While battery weight is a problem for electric vehicles—especially for energy-intensive tanks that would require substantial battery power—the U.S. could consider a “series hybrid” approach like the original Chevrolet Volt or a “parallel hybrid” approach like diesel submarines. This would require a careful balancing requirements against battery weight and simplicity.

Passive stealth is fine, until you need to fire a round and thereby reveal your position. But even here, there are several options for retaining the advantage of stealth. (Of course, “jockeying” and defensive maneuvering to avoid detection and counter fire is, and will remain, a fundamental skill for tank drivers.)In the medium term, advanced networks and sensors, combined with emerging robotics, could create a “gun buggy” model similar to preliminary F-35 operational concepts. In this case, “stealth tanks” would refrain from firing themselves and instead direct remote autonomous platforms to deliver ordinance. These platforms would serve as organic mobile artillery and indirect fire support in a network-centric approach to warfare, allowing the coordinating tank to remain undetected.

In the longer term, there is the possibility of stealthier weapons. Miniaturization and tactical application of early-stage advanced weapons, like directed energy or rail guns, have great potential if they develop sufficiently and overcome their current limitations, such as energy requirements. Directed energy would be truly stealthy in that it bears no visual or audible profile, but it is unlikely to be as destructive as rail guns. An ideal model might involve using both in a co-axial arrangement.

If these technologies are brought together to enable comprehensive stealth for military ground vehicles, the key benefit would be survivability. By evading detection, “stealth tanks” would be much less vulnerable and therefore could gain greater flexibility on the battlefield, opening opportunities for greater operational unpredictability.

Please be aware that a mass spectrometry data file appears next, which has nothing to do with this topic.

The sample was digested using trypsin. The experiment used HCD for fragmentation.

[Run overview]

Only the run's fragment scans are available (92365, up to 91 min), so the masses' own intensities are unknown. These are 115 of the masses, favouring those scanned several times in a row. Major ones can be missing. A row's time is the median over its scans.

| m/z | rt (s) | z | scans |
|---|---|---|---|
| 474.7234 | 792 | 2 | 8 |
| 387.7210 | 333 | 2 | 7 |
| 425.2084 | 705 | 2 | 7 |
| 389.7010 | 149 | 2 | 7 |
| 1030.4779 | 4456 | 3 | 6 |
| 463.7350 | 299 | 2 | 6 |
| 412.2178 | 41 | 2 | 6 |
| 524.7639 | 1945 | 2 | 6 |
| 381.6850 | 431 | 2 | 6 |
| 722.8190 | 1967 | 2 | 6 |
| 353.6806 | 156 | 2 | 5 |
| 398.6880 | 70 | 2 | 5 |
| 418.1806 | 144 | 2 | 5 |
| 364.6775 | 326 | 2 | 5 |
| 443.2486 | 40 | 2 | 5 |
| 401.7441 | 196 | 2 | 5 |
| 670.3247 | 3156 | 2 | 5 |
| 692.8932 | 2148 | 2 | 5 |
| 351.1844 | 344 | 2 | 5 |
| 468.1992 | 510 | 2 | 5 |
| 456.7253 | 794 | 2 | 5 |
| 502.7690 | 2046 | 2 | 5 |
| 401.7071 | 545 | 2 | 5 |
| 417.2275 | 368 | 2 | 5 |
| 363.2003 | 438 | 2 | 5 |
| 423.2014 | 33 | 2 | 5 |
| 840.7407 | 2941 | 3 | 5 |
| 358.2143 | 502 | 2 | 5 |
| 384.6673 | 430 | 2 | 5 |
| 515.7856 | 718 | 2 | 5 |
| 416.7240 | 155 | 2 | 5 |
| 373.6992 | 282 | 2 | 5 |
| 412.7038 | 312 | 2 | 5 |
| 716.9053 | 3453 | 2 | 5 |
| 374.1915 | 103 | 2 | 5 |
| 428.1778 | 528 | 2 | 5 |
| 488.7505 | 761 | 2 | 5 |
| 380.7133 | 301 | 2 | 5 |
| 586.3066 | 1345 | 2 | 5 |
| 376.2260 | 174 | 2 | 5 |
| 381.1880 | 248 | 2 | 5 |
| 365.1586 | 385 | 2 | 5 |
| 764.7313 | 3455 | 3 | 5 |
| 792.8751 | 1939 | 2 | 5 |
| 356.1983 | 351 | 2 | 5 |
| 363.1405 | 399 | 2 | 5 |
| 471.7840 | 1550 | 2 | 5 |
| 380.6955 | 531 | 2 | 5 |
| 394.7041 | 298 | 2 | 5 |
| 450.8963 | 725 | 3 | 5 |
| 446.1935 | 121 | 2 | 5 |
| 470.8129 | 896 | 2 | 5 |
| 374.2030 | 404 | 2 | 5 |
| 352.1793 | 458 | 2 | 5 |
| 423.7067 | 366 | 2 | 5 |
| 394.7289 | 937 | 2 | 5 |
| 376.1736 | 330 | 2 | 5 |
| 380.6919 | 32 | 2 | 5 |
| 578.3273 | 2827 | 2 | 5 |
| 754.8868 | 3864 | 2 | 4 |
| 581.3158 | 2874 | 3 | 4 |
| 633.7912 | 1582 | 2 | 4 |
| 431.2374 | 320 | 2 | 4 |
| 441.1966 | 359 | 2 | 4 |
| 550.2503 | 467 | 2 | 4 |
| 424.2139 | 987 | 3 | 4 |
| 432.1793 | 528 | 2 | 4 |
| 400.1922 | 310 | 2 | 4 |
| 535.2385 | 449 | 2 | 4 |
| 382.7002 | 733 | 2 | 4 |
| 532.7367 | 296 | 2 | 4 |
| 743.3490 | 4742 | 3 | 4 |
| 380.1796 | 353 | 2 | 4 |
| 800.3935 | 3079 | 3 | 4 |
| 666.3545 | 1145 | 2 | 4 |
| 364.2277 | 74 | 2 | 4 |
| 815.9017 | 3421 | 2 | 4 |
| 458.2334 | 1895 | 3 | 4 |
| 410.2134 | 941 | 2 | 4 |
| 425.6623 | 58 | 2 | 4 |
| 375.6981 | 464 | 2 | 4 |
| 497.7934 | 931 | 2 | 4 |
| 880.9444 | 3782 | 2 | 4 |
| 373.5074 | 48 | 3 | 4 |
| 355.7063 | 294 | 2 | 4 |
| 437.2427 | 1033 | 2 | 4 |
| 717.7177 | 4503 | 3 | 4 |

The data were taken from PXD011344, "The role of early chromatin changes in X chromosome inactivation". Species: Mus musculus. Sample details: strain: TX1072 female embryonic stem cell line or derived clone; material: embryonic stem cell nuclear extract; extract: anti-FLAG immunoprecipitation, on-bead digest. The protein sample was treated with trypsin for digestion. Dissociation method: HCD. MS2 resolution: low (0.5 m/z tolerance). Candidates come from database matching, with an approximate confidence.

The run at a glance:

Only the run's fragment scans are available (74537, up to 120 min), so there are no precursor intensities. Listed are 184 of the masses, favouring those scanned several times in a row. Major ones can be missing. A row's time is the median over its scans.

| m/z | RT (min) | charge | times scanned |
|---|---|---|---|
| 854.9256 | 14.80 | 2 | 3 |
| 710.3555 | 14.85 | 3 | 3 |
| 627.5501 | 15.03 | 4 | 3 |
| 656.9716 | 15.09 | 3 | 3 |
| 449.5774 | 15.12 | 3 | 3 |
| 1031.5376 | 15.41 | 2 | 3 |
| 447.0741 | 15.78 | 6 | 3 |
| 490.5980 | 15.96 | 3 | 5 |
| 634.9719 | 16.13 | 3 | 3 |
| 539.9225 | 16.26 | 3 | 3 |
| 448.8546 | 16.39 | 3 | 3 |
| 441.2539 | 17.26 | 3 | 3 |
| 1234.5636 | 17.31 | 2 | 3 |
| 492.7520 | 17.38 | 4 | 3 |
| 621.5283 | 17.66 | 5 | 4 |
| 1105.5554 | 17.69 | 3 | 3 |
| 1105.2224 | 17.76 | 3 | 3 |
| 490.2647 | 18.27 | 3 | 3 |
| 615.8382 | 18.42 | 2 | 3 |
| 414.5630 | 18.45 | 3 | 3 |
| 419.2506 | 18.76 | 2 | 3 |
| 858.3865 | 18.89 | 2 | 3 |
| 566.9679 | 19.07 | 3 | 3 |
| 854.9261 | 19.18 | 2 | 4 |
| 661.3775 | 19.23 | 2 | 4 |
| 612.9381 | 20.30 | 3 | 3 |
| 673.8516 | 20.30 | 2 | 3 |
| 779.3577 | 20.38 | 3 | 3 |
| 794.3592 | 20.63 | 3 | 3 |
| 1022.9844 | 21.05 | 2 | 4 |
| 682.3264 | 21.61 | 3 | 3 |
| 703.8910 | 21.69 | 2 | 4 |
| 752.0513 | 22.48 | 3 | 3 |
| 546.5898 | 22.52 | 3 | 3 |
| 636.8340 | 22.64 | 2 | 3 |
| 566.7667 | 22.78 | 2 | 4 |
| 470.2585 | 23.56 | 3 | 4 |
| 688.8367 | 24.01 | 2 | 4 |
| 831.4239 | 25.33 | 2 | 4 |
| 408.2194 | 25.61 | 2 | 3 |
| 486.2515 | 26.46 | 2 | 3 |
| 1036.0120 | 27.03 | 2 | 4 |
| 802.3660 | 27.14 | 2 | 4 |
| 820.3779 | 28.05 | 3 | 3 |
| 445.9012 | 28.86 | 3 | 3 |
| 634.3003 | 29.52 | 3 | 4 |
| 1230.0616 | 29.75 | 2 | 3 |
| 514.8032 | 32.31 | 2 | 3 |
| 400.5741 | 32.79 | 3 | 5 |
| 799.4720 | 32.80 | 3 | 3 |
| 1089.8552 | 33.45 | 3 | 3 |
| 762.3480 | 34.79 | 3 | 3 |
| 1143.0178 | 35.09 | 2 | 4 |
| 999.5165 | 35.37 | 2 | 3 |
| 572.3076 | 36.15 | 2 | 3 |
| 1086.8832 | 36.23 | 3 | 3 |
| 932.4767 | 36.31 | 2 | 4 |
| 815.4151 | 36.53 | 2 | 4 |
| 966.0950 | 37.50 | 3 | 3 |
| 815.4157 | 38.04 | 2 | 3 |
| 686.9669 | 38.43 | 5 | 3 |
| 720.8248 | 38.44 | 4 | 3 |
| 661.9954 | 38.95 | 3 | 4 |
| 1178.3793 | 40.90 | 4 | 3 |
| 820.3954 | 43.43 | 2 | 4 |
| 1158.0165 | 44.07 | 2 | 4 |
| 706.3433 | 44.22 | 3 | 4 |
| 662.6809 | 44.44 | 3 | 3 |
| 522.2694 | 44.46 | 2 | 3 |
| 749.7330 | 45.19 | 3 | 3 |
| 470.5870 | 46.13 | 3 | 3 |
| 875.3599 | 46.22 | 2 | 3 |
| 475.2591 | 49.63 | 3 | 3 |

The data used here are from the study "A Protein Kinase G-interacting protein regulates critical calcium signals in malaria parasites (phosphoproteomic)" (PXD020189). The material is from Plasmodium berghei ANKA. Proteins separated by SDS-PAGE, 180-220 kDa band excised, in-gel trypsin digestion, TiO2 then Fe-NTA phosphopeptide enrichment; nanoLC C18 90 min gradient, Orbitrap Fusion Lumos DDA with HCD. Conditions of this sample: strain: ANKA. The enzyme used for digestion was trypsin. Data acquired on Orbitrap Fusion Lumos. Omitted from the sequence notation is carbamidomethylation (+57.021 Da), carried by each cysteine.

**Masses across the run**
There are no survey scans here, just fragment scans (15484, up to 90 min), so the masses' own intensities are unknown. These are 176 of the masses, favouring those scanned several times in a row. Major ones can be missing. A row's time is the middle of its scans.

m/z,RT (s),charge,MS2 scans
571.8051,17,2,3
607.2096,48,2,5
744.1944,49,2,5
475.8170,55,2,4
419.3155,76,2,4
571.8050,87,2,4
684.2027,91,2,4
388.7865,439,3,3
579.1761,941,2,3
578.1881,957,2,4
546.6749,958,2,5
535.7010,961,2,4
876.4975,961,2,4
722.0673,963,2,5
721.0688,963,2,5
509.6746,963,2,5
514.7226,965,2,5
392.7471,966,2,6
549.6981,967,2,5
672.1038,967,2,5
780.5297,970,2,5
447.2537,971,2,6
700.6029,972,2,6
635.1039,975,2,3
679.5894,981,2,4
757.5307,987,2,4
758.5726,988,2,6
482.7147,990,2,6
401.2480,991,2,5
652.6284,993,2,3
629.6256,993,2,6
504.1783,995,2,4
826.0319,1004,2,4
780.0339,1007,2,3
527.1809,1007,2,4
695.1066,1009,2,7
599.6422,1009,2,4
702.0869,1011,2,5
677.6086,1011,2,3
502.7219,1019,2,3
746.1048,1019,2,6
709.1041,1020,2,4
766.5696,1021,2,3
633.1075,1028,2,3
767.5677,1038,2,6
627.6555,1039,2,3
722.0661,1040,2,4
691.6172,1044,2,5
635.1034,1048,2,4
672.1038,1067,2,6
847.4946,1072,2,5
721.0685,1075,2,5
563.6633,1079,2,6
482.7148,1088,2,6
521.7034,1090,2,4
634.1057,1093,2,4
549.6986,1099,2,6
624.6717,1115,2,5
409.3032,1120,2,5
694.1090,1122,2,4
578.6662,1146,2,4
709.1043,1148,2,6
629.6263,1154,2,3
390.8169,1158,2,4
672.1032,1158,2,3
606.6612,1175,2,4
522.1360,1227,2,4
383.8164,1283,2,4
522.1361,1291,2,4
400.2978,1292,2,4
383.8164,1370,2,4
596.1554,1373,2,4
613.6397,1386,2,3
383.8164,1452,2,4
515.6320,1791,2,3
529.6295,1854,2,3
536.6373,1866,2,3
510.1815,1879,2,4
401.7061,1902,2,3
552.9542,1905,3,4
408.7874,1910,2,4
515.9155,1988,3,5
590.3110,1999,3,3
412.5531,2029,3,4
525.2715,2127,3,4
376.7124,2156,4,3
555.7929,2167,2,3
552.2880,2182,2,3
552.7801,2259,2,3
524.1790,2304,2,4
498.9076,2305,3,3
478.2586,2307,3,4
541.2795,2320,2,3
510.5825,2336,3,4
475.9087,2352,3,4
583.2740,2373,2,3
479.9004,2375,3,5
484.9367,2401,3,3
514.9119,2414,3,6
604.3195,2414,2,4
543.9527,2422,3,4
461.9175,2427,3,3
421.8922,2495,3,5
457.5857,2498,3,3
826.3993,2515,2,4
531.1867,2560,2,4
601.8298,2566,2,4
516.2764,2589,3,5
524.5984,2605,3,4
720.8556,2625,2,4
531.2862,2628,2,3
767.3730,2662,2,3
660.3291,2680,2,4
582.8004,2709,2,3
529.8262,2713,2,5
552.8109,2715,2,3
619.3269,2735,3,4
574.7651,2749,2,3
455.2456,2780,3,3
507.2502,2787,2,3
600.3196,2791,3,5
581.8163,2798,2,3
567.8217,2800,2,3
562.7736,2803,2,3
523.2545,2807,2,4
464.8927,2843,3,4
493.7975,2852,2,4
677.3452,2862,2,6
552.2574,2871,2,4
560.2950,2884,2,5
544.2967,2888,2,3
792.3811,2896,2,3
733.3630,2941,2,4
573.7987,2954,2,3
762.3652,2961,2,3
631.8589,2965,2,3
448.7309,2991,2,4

This concept of “stealth tanks” bears significant politico-strategic implications. Greater survivability reduces political risks and could result in lighter and faster designs that might allow easier deployment, enabling more regular application of that capability. If stealth technology enabled the development of more survivable lighter and faster tanks, they could add firepower to Stryker brigades, be employed in a wider range of operational tasks, and even contribute to special operations and hybrid conflicts.

Despite the apparent advantages, there are limitations to the implementation of this technology. Significant electrical power is central to enabling most of the technology needed for stealth, but the weight and efficiency of batteries will be a limiting factor. That said, increasing adoption of commercial electric vehicles will likely accelerate developments in this area, and reducing the fuel requirements of the current armored fleet would have significant strategic and operational implications in and of itself.

All of aspects of this concept would need thorough testing to explore the opportunities, risks, and limitations of stealthy ground vehicles. However, the convergence of individually interesting, though not obviously significant, technological advancements has the potential to revolutionize one of the most critical facets of land warfare. Comprehensive stealth would have wide-ranging implications for future operating concepts and strategic decision-making. Although decades will pass before anyone truly understands these implications, it is imperative to begin conceptualizing a reality where “stealth tanks” stalk the future battlefield.